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The Oath Senators Take Means Something; Most Republicans Are Ignoring It

June 21, 2020

By Joe Rothstein

“I do solemnly swear (or affirm) that I will support and defend the Constitution of the United States against all enemies, foreign and domestic; that I will bear true faith and allegiance to the same; that I take this obligation freely, without any mental reservation or purpose of evasion; and that I will well and faithfully discharge the duties of the office on which I am about to enter: So help me God.”

That’s the oath newly elected members of the U.S. Senate swear to upon taking office. If the senator gets elected multiple times, he or she swears to it each time. The oath-taking ceremony is popular with members. Their families gather around them. Photos and video appear in media back home. But the ceremony is is not just a photo op. The law and Constitution require it.

Many of those now serving in the U.S. Senate, mostly all of the Republicans during the Trump presidency, have violated that oath and should be made to answer for it. If religious, they also will have to come to terms with what they swore to their god with their hand on a holy bible.

This is not a column about impeachment. That’s behind us. It’s not even a finding of guilt. The senators’ violations of oath are more basic than that. The Senate is responsible for policing threats to the Constitution and violations of the law. Failure to act is a violation itself.

Donald Trump’s lack of concern for the law and the Constitution are well documented. But his actions are possible only because Republican senators are either cheering him on or sitting as mute as the Minneapolis police officers who said and did nothing while watching George Floyd get murdered. Here are just a few of Trump’s actions that any senator with a sense of public responsibility would reasonably question:

Defiance of congressional subpoenas and congressional oversight.
This goes to heart of the Senate’s role as an equal branch of government. No law, no budget, no action by Congress matters if Congress loses the power to oversee how the executive branch is managing it.

Spending billions of dollars on a southern border wall not appropriated for that purpose.
The Constitution gives Congress the power of the purse. Trump is using a phony “emergency” declaration to thwart it. Why aren’t senators challenging it? If this is okay, the whole appropriations process is pointless.

Trump’s casual and dangerous idea of national intelligence.
He gave out security clearances to people his own security experts consider security risks. On more than one occasion, he’s publicly divulged security matters. He has little regard for intelligence briefings or the intelligence agencies themselves. Clearly a problem not to be dismissed as, “well, that’s just Trump being Trump.”

Trump has spent millions of taxpayer dollars fighting to keep his personal finances secret.
Only those with something to hide do that. Question for those in Congress: Why don’t you try it, too? And then run for reelection trying to explain why.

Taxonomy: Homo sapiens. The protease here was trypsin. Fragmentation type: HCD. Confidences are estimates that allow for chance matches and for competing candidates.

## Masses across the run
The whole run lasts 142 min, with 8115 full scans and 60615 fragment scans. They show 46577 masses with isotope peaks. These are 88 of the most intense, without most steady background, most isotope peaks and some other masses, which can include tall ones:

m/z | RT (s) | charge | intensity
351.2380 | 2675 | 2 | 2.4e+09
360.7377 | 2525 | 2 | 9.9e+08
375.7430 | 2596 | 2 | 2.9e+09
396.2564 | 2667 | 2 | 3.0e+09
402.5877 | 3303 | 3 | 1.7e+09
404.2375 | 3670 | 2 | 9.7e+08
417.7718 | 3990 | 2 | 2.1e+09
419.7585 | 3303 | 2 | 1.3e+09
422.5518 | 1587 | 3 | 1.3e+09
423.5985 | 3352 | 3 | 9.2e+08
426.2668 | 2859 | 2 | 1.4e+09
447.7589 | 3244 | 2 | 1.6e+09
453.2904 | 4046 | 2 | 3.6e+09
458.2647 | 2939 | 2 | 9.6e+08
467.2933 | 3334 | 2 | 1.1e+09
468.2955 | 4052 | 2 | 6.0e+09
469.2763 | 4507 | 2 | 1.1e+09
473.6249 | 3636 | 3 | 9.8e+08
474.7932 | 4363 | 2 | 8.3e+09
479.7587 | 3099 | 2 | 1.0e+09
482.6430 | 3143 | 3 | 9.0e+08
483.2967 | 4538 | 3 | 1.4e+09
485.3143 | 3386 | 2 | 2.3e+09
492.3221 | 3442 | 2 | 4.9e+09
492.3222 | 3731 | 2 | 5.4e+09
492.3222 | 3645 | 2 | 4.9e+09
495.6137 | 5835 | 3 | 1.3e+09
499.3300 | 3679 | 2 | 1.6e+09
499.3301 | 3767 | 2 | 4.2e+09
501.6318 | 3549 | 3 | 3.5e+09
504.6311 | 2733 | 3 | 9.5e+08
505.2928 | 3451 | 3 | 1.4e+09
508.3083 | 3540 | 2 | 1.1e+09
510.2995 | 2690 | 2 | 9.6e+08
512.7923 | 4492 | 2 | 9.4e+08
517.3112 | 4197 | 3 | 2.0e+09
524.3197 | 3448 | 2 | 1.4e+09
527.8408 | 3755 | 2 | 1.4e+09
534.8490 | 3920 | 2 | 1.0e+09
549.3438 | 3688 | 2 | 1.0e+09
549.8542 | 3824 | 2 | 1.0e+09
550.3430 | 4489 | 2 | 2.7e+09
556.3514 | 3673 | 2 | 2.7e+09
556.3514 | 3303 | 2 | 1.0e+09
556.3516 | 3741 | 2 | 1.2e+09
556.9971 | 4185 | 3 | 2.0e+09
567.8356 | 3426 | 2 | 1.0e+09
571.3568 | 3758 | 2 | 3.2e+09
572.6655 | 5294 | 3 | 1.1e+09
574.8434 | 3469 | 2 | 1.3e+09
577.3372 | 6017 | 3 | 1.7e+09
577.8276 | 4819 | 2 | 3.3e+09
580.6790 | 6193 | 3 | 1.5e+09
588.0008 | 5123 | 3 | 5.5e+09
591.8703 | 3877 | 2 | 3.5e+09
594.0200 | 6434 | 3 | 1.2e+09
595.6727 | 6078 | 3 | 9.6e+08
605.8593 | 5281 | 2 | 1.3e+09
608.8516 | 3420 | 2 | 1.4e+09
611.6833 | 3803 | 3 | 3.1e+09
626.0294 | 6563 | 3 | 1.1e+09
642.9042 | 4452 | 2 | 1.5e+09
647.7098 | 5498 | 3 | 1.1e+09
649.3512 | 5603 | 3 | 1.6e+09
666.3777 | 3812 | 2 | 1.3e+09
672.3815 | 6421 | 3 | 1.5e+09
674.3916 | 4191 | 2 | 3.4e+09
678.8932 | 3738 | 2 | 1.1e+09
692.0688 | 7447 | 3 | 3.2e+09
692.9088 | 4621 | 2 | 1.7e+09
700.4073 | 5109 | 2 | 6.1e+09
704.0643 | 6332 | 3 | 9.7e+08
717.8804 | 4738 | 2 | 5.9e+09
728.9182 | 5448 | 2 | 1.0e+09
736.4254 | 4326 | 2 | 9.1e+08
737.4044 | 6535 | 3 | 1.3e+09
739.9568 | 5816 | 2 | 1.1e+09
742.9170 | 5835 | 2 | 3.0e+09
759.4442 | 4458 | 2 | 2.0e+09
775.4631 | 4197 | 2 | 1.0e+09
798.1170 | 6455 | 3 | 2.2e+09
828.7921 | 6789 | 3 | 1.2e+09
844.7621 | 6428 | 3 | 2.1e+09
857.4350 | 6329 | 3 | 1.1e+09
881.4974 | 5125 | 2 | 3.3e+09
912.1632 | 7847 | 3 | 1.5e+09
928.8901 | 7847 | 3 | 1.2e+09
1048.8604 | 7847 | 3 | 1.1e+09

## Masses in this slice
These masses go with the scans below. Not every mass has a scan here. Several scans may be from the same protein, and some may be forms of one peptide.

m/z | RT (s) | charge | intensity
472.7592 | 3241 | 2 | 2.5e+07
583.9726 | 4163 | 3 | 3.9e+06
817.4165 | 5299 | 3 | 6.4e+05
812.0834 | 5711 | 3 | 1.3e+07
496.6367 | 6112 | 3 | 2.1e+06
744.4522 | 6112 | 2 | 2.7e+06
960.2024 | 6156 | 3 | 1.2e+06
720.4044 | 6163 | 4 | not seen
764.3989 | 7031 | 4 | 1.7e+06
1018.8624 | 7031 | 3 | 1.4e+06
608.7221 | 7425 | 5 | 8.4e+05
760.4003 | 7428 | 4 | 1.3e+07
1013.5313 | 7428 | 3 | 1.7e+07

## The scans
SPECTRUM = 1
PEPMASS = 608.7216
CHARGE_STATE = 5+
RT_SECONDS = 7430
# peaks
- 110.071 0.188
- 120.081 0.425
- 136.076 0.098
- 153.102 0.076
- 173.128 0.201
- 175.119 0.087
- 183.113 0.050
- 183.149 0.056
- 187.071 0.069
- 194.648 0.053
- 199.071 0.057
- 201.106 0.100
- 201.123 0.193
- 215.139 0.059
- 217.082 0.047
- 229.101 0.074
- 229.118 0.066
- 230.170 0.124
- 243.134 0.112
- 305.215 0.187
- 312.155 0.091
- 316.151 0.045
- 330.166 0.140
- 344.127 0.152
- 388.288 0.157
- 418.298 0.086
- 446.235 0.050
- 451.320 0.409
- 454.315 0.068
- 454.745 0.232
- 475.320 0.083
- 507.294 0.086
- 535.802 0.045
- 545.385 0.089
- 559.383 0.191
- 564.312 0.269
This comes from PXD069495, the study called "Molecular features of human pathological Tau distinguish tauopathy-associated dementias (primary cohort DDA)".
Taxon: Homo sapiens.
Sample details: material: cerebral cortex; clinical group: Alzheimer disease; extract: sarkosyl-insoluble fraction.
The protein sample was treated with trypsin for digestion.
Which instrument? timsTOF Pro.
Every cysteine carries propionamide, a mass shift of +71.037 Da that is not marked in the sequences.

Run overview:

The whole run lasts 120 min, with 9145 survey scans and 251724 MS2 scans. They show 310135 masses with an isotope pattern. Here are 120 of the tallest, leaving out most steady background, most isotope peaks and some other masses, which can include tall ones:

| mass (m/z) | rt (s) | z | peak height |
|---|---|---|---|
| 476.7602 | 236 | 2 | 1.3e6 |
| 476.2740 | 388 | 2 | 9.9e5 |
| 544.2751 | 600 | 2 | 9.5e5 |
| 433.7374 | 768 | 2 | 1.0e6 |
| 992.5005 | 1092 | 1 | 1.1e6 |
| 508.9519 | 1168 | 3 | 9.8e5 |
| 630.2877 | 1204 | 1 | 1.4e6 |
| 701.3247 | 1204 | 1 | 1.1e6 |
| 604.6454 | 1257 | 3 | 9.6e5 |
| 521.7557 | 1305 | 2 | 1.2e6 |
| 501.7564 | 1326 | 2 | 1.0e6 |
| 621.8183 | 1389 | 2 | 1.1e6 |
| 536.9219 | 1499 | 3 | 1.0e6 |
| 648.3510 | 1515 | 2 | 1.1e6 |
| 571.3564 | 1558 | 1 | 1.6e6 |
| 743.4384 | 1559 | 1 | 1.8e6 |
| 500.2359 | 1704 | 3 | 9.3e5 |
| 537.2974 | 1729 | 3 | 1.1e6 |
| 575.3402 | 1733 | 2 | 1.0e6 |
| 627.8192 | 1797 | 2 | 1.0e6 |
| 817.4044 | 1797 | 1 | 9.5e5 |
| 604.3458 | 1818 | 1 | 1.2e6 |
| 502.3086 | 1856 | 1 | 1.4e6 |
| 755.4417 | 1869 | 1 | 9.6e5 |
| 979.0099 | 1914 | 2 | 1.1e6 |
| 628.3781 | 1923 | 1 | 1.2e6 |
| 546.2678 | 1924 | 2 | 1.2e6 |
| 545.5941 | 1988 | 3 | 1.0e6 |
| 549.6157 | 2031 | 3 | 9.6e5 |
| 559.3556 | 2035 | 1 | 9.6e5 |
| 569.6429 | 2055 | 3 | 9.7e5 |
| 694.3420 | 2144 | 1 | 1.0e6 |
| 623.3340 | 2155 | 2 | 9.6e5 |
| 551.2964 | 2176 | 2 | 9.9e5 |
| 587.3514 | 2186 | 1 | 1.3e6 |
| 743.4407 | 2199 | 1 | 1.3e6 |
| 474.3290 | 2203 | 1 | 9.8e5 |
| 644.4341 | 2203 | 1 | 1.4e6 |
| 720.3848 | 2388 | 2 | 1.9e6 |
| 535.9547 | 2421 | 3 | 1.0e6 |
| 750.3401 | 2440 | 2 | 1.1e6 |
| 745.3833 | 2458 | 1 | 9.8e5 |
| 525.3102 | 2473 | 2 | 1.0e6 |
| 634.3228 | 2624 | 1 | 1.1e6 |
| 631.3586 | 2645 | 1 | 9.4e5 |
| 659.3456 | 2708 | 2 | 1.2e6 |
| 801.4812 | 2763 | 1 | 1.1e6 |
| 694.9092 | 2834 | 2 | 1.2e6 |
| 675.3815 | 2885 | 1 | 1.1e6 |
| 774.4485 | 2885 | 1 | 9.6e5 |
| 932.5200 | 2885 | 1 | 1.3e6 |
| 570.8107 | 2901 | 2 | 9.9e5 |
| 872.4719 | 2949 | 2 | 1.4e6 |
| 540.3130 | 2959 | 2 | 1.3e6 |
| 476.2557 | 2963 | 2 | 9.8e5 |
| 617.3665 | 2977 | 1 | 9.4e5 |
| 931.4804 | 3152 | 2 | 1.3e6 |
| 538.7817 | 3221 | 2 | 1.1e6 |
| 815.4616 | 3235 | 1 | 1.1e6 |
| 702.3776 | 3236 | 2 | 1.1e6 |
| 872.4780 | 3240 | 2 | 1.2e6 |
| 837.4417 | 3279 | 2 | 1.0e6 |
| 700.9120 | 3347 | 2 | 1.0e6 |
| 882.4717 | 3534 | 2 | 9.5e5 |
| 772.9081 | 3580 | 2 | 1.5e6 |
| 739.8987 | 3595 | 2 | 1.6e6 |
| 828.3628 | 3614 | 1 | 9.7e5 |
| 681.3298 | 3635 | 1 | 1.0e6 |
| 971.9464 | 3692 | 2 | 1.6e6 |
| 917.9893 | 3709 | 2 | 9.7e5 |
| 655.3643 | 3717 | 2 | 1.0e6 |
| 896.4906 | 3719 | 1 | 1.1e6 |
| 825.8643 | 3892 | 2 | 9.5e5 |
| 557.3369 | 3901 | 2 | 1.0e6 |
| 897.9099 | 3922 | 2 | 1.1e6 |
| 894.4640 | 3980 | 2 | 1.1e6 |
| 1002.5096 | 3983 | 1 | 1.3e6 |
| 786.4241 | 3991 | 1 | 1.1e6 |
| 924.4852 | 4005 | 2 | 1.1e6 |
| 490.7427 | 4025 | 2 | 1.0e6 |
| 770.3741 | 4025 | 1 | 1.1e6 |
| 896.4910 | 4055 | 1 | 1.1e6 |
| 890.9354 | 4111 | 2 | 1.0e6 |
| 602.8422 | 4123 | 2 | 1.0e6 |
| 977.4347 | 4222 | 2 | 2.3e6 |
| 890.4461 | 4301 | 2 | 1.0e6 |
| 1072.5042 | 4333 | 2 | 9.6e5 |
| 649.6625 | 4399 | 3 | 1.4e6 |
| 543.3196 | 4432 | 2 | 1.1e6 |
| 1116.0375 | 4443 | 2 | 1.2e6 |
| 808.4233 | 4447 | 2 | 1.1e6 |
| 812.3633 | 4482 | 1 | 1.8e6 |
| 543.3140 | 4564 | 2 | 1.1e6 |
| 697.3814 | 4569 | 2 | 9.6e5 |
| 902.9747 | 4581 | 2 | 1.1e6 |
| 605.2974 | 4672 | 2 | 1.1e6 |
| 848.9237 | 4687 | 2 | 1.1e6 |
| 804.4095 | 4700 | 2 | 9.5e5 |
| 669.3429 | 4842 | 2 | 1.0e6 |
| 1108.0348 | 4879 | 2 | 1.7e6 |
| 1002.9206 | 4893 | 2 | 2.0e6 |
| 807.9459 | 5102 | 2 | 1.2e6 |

Congress worked hard to enact a treaty to control intermediate-range nuclear missiles. Two-thirds of the Senate approved it. Trump cancelled it with a stroke of his pen. The Supreme Court said it has no role here, that the remedy is with Congress.

That’s not the only treaty Trump has shredded. Where’s the Senate’s remedy? Where’s its outrage? Where’s even an expression of concern?

John Bolton may not have a large fan club among among Republican senators, but until recently Bolton was the national security advisor to the president. He's now reported that Trump tried to enlist China for his campaign team. Like Bolton or not, he's a credible source and he's accused Trump of the felony offense of trying to secure foreign involvement in a U.S. campaign. During impeachment, Republican senators decided they didn't want to hear evidence about Trump blackmailing Ukraine for political favors. Judging by their reaction to Bolton's book, Republicans have no interest in hearing anything about China, either.

These are just a few selections from a long highlight reel. We spend a lot of air time and ink dissecting Trump’s actions, and hardly any time considering the Senate’s inaction. One can’t succeed without the other. Yes, every now and then a Republican senator is “troubled” by something Trump’s done. But almost always they move in lockstep.

A failure to act when the law and the Constitution appear to be violated is a violation of a Senator’s oath. Wholesale failure is the crime of malfeasance in office. The Constitution provides a remedy for congressional malfeasance. It’s called an election.

The Republicans in the Senate are not just protecting Trump, they are condoning violations of the law and undermining the Constitution. That lockstep should continue, right out the door of the Senate in November, so that they will have no chance to violate their oaths again.

(Joe Rothstein’s political thrillers, “The Salvation Project” and “The Latina President,” are available from all on line book sellers and most independent book stores. Comments? Questions? Joe Rothstein can be contacted at jrothstein@rothstein.net).



Joe Rothstein is editor of U.S. Politics Today. His career in politics spans 35 years, as a strategist and media producer in more than 200 campaigns for political office and for many political causes. He was a pioneer in professional political consulting and one of the founding members of the American Association of Political Consultants. During his career Mr. Rothstein has served as editor of the Pulitzer Prize-winning Anchorage Daily News and adjunct professor at George Washington University's Graduate School of Political Management. He has a master's degree in journalism from UCLA.